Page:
Insured banks saw rapid deposit growth during the second quarter and a deep decline in net income, year over year, amid ongoing economic strains related to the coronavirus (COVID-19), the Federal Deposit Insurance Corp. (FDIC) reported Tuesday in its latest Quarterly Banking Performance (QBP) report.
The average return on assets ratio for insured institutions fell from 1.38% in second quarter 2019 to 0.36 percent, the agency said.
According to second-quarter data, aggregate deposits in the 5,066 commercial banks and savings institutions insured by the FDIC grew by more than $1 trillion. Aggregate net income totaled $18.8 billion, down $43.7 billion, or 70%, from a year ago. The FDIC Deposit Insurance Fund grew $1.4 billion during the quarter, with that growth led by assessment income, to a record $114.7 billion, but its reserve ratio dropped 9 basis points, from 1.39% to 1.3%, due to deposit growth. FDIC Chairman Jelena McWilliams, during a press conference, said the fund ratio is expected to rebound and rise above its statutory minimum of 1.35% in the coming quarters.
“I want to emphasize that the fund has more money than at any time in the FDIC’s history, and the reduction in the reserve ratio was solely a result of the unprecedented increase in bank deposits,” McWilliams said in her published remarks. “We believe deposit growth is likely to normalize in the upcoming quarters and for the reserve ratio to rise above 1.35% without any need to modify assessment rates in the near term. As required by statute, the FDIC will publish additional analysis in the coming weeks.”
McWilliams said the unprecedented growth in new deposits “demonstrate public confidence in the banking system, as well as the system’s ability to accommodate unprecedented customer demand.”
According to highlights from the QBP:
- The decline in net income is primarily a result of an increase in provision expenses of $49.1 billion to $61.9 billion. Slightly less than half (47.5%) of all institutions reported annual declines in net income. The share of unprofitable institutions increased from a year ago to 5.4%. Again, the average return on assets ratio fell from 1.38% in second quarter 2019 to 0.36%.
- The net interest margin compressed at a record rate, falling 58 bp from a year ago to 2.81%, the lowest level ever reported in the QBP. Net interest income fell by $7.6 billion (5.4%) from second quarter 2019, marking a third consecutive quarterly decline. The decline in yields on earning assets (down 119 bp) contributed to the decline in net interest income. Less than half (42.2%) of all banks reported annual declines in net interest income.
- Community banks grew net income 3.2%, year over year. Reports from 4,624 FDIC-insured community banks reflect annual net income growth of $202.5 million. Despite a 273% increase in provision expenses to $2.4 billion and continued net interest margin compression, more than half of all community banks reported higher net income. This increase was primarily attributable to higher revenue from gains on the sale of loans (up $1.4 billion, or 142.2%) and gains on the sale of securities (up $299.8 million, or 130.7%).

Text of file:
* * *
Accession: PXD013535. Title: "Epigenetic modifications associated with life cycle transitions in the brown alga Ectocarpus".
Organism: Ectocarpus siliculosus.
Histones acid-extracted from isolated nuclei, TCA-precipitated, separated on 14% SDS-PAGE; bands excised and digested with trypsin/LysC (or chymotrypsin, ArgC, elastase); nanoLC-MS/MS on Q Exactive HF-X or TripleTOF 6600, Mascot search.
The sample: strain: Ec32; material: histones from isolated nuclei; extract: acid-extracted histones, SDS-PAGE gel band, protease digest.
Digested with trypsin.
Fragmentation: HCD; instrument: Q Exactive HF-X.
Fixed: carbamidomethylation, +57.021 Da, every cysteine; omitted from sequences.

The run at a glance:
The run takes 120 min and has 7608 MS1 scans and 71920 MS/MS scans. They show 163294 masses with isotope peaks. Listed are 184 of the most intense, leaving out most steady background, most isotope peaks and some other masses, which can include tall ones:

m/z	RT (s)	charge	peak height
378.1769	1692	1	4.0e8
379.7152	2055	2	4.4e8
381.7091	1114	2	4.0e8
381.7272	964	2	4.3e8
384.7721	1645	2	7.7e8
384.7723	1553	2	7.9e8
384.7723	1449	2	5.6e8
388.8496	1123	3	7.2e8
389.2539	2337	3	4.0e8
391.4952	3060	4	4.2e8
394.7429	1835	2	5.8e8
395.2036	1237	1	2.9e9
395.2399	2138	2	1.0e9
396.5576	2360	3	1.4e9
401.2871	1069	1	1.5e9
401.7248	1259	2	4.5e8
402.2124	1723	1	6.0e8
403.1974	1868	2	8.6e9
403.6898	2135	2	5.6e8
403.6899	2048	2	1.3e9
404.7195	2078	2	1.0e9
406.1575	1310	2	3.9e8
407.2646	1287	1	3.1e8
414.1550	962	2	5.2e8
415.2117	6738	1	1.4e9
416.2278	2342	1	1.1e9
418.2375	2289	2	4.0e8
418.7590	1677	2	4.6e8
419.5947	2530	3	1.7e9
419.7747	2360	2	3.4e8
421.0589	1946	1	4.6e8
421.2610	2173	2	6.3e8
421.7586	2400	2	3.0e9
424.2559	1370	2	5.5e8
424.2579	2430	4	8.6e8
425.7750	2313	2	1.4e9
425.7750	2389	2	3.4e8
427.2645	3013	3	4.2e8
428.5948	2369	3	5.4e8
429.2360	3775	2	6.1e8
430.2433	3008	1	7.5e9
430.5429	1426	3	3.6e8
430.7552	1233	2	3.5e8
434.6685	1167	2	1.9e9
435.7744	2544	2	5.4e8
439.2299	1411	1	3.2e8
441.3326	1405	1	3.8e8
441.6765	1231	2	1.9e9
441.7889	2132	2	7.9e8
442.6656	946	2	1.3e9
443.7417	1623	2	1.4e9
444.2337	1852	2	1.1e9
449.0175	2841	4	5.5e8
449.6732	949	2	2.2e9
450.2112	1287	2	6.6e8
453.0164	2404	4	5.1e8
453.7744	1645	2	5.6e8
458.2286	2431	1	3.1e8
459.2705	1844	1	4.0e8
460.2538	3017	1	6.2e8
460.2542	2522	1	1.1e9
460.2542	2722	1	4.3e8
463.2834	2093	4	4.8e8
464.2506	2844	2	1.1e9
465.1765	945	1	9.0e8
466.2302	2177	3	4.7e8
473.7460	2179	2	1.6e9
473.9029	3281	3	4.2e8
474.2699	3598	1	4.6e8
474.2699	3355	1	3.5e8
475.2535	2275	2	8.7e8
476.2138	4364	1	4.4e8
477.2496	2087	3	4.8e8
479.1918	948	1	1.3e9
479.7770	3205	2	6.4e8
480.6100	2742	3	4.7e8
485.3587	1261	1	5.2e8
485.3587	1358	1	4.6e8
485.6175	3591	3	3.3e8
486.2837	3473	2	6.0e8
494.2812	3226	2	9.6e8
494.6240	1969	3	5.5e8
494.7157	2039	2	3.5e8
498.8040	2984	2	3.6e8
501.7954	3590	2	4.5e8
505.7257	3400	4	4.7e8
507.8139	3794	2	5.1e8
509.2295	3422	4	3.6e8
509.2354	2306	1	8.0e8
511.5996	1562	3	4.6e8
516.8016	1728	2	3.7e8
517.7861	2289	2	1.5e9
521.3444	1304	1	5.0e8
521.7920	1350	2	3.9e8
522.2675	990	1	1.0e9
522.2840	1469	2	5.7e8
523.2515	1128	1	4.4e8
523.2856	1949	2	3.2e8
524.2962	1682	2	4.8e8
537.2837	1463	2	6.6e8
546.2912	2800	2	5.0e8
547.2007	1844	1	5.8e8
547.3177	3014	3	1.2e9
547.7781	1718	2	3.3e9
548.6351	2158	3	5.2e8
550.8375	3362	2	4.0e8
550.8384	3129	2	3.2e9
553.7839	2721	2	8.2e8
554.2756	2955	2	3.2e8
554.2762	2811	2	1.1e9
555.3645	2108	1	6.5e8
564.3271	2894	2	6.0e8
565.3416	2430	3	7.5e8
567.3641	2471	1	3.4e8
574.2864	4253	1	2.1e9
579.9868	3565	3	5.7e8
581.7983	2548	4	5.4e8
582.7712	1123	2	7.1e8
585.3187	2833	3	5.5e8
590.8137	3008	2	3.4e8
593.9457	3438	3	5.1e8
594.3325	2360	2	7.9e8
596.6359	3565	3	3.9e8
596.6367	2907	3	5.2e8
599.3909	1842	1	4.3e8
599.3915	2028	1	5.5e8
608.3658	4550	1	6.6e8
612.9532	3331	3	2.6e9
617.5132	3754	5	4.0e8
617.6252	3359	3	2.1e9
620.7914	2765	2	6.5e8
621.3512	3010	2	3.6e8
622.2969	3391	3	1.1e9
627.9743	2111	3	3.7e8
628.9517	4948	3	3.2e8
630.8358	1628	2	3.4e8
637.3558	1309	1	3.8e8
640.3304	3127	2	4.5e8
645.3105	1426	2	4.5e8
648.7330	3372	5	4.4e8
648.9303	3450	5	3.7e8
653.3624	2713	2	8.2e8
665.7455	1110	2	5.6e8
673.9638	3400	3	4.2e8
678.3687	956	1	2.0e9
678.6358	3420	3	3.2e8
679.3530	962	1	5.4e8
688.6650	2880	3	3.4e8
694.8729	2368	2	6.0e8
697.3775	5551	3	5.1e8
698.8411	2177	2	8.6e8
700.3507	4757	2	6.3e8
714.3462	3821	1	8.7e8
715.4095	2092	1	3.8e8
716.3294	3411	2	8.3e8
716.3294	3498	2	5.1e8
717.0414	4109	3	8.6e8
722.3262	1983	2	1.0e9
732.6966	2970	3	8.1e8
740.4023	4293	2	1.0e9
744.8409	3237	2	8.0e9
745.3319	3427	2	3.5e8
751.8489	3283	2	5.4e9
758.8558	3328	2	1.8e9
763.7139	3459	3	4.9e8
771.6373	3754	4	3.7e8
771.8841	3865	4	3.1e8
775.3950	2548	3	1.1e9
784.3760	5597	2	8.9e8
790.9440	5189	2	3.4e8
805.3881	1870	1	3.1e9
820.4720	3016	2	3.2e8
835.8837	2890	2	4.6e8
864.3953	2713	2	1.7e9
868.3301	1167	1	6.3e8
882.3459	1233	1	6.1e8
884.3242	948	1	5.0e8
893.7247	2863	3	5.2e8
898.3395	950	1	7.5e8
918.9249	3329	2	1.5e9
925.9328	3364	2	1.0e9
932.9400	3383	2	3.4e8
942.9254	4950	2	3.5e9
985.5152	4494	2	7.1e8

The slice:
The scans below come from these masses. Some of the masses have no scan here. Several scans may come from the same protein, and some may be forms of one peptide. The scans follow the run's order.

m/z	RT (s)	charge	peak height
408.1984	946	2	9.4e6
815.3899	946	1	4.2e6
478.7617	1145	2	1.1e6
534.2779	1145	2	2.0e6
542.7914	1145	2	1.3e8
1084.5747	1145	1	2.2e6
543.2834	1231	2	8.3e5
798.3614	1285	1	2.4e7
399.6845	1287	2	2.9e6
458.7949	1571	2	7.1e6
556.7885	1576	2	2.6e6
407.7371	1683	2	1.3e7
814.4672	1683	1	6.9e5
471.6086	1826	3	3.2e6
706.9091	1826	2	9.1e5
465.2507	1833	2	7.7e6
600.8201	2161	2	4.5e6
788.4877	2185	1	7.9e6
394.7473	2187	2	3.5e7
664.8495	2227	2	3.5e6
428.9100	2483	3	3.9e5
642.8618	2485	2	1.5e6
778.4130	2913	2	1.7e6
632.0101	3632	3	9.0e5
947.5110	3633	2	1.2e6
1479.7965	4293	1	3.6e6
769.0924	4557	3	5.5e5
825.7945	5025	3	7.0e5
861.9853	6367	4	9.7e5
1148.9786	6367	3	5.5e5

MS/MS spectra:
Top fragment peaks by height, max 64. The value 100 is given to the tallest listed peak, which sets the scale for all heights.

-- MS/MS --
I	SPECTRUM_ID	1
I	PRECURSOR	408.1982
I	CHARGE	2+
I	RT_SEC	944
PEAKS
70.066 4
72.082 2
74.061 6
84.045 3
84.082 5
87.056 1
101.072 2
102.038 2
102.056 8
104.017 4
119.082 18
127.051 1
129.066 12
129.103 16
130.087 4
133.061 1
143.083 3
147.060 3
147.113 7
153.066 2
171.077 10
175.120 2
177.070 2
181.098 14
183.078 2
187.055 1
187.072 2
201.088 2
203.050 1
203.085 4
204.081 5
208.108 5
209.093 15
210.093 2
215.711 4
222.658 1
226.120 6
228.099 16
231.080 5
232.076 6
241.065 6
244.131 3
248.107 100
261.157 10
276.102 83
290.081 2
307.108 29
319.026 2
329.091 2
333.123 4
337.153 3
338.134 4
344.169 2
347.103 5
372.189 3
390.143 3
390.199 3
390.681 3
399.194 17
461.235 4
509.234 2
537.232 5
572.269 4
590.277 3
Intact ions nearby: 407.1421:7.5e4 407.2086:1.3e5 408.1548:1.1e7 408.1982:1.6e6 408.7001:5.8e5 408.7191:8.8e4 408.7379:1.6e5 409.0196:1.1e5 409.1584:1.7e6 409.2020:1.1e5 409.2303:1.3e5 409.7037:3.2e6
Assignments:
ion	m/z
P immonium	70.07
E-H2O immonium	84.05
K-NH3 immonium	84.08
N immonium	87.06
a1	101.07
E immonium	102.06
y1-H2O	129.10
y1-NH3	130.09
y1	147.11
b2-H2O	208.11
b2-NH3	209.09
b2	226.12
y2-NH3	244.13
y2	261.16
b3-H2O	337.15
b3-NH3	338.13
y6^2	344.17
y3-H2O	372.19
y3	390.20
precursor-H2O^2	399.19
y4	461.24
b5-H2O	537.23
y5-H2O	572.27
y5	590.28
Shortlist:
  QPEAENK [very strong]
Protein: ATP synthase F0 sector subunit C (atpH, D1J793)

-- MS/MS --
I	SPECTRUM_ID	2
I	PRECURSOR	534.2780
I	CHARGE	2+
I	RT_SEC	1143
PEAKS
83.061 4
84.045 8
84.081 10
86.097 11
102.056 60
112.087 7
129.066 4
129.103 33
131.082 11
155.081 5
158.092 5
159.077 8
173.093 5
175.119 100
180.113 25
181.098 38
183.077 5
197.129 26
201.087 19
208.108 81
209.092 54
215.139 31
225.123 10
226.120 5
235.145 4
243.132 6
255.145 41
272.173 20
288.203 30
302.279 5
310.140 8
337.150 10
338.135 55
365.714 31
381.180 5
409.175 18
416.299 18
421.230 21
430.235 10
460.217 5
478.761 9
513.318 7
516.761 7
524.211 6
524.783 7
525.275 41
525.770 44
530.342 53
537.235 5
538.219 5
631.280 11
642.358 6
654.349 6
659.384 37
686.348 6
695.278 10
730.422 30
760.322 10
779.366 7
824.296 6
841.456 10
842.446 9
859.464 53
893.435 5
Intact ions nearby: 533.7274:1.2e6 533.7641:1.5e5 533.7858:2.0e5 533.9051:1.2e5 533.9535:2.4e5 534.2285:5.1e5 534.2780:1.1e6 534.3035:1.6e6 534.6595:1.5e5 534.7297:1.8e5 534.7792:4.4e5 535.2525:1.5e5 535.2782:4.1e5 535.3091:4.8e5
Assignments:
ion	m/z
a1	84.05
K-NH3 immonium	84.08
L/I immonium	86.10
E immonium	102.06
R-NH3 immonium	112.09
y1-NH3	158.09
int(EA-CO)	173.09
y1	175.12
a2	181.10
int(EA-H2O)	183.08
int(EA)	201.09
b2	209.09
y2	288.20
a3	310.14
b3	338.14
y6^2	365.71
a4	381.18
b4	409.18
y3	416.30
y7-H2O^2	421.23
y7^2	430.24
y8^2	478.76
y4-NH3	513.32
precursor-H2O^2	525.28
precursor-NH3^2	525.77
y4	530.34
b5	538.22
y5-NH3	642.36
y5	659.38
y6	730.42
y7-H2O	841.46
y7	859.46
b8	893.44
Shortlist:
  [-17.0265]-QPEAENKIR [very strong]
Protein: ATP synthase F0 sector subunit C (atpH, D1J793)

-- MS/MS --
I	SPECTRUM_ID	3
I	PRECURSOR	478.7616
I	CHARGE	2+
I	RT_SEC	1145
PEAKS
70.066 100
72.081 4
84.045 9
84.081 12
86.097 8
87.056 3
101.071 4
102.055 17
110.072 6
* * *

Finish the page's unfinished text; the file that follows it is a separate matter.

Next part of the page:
- Lending activity related to the Paycheck Protection Program (PPP) drove community banks’ 13.5% growth in loans, year over year. The net interest margin for community banks compressed 17 bp, year over year, to 3.51% as the decline in average earning asset yields outpaced the decline in funding costs.
- Loan and lease balances grew during the quarter and year over year. Total loan and lease balances rose by $33.9 billion (0.3%) from the previous quarter. The commercial and industrial loan portfolio reported the largest quarterly dollar increase, up $146.5 billion (5.8%), driven largely by the implementation of the PPP, as $482.2 billion in credit was extended by the banking industry to businesses. Consumer loans declined $67.1 billion due to reductions in credit card balances. Over the past 12 months, total loan and lease balances grew 6.7%, slightly below the 8% annual growth rate reported last quarter.
- Asset quality registered slight declines. The total noncurrent loan rate (i.e., 90 days or more past due or in nonaccrual status) rose by 15 bp from the previous quarter to 1.08%, and total noncurrent loans increased by $15.9 billion (15.5%) from the previous quarter. The total net charge-off rate rose by 7 bp to 0.57% from a year ago, and net charge-offs increased by $2.8 billion (22.2%) from a year ago. Overall, noncurrent loan and net charge-off volumes remained relatively low.
During the second quarter, one new bank opened, 47 institutions were absorbed through mergers, and one bank failed. The number of “problem” institutions was 52, down two from the first quarter; the problem institutions held an aggregate $48.1 billion in assets.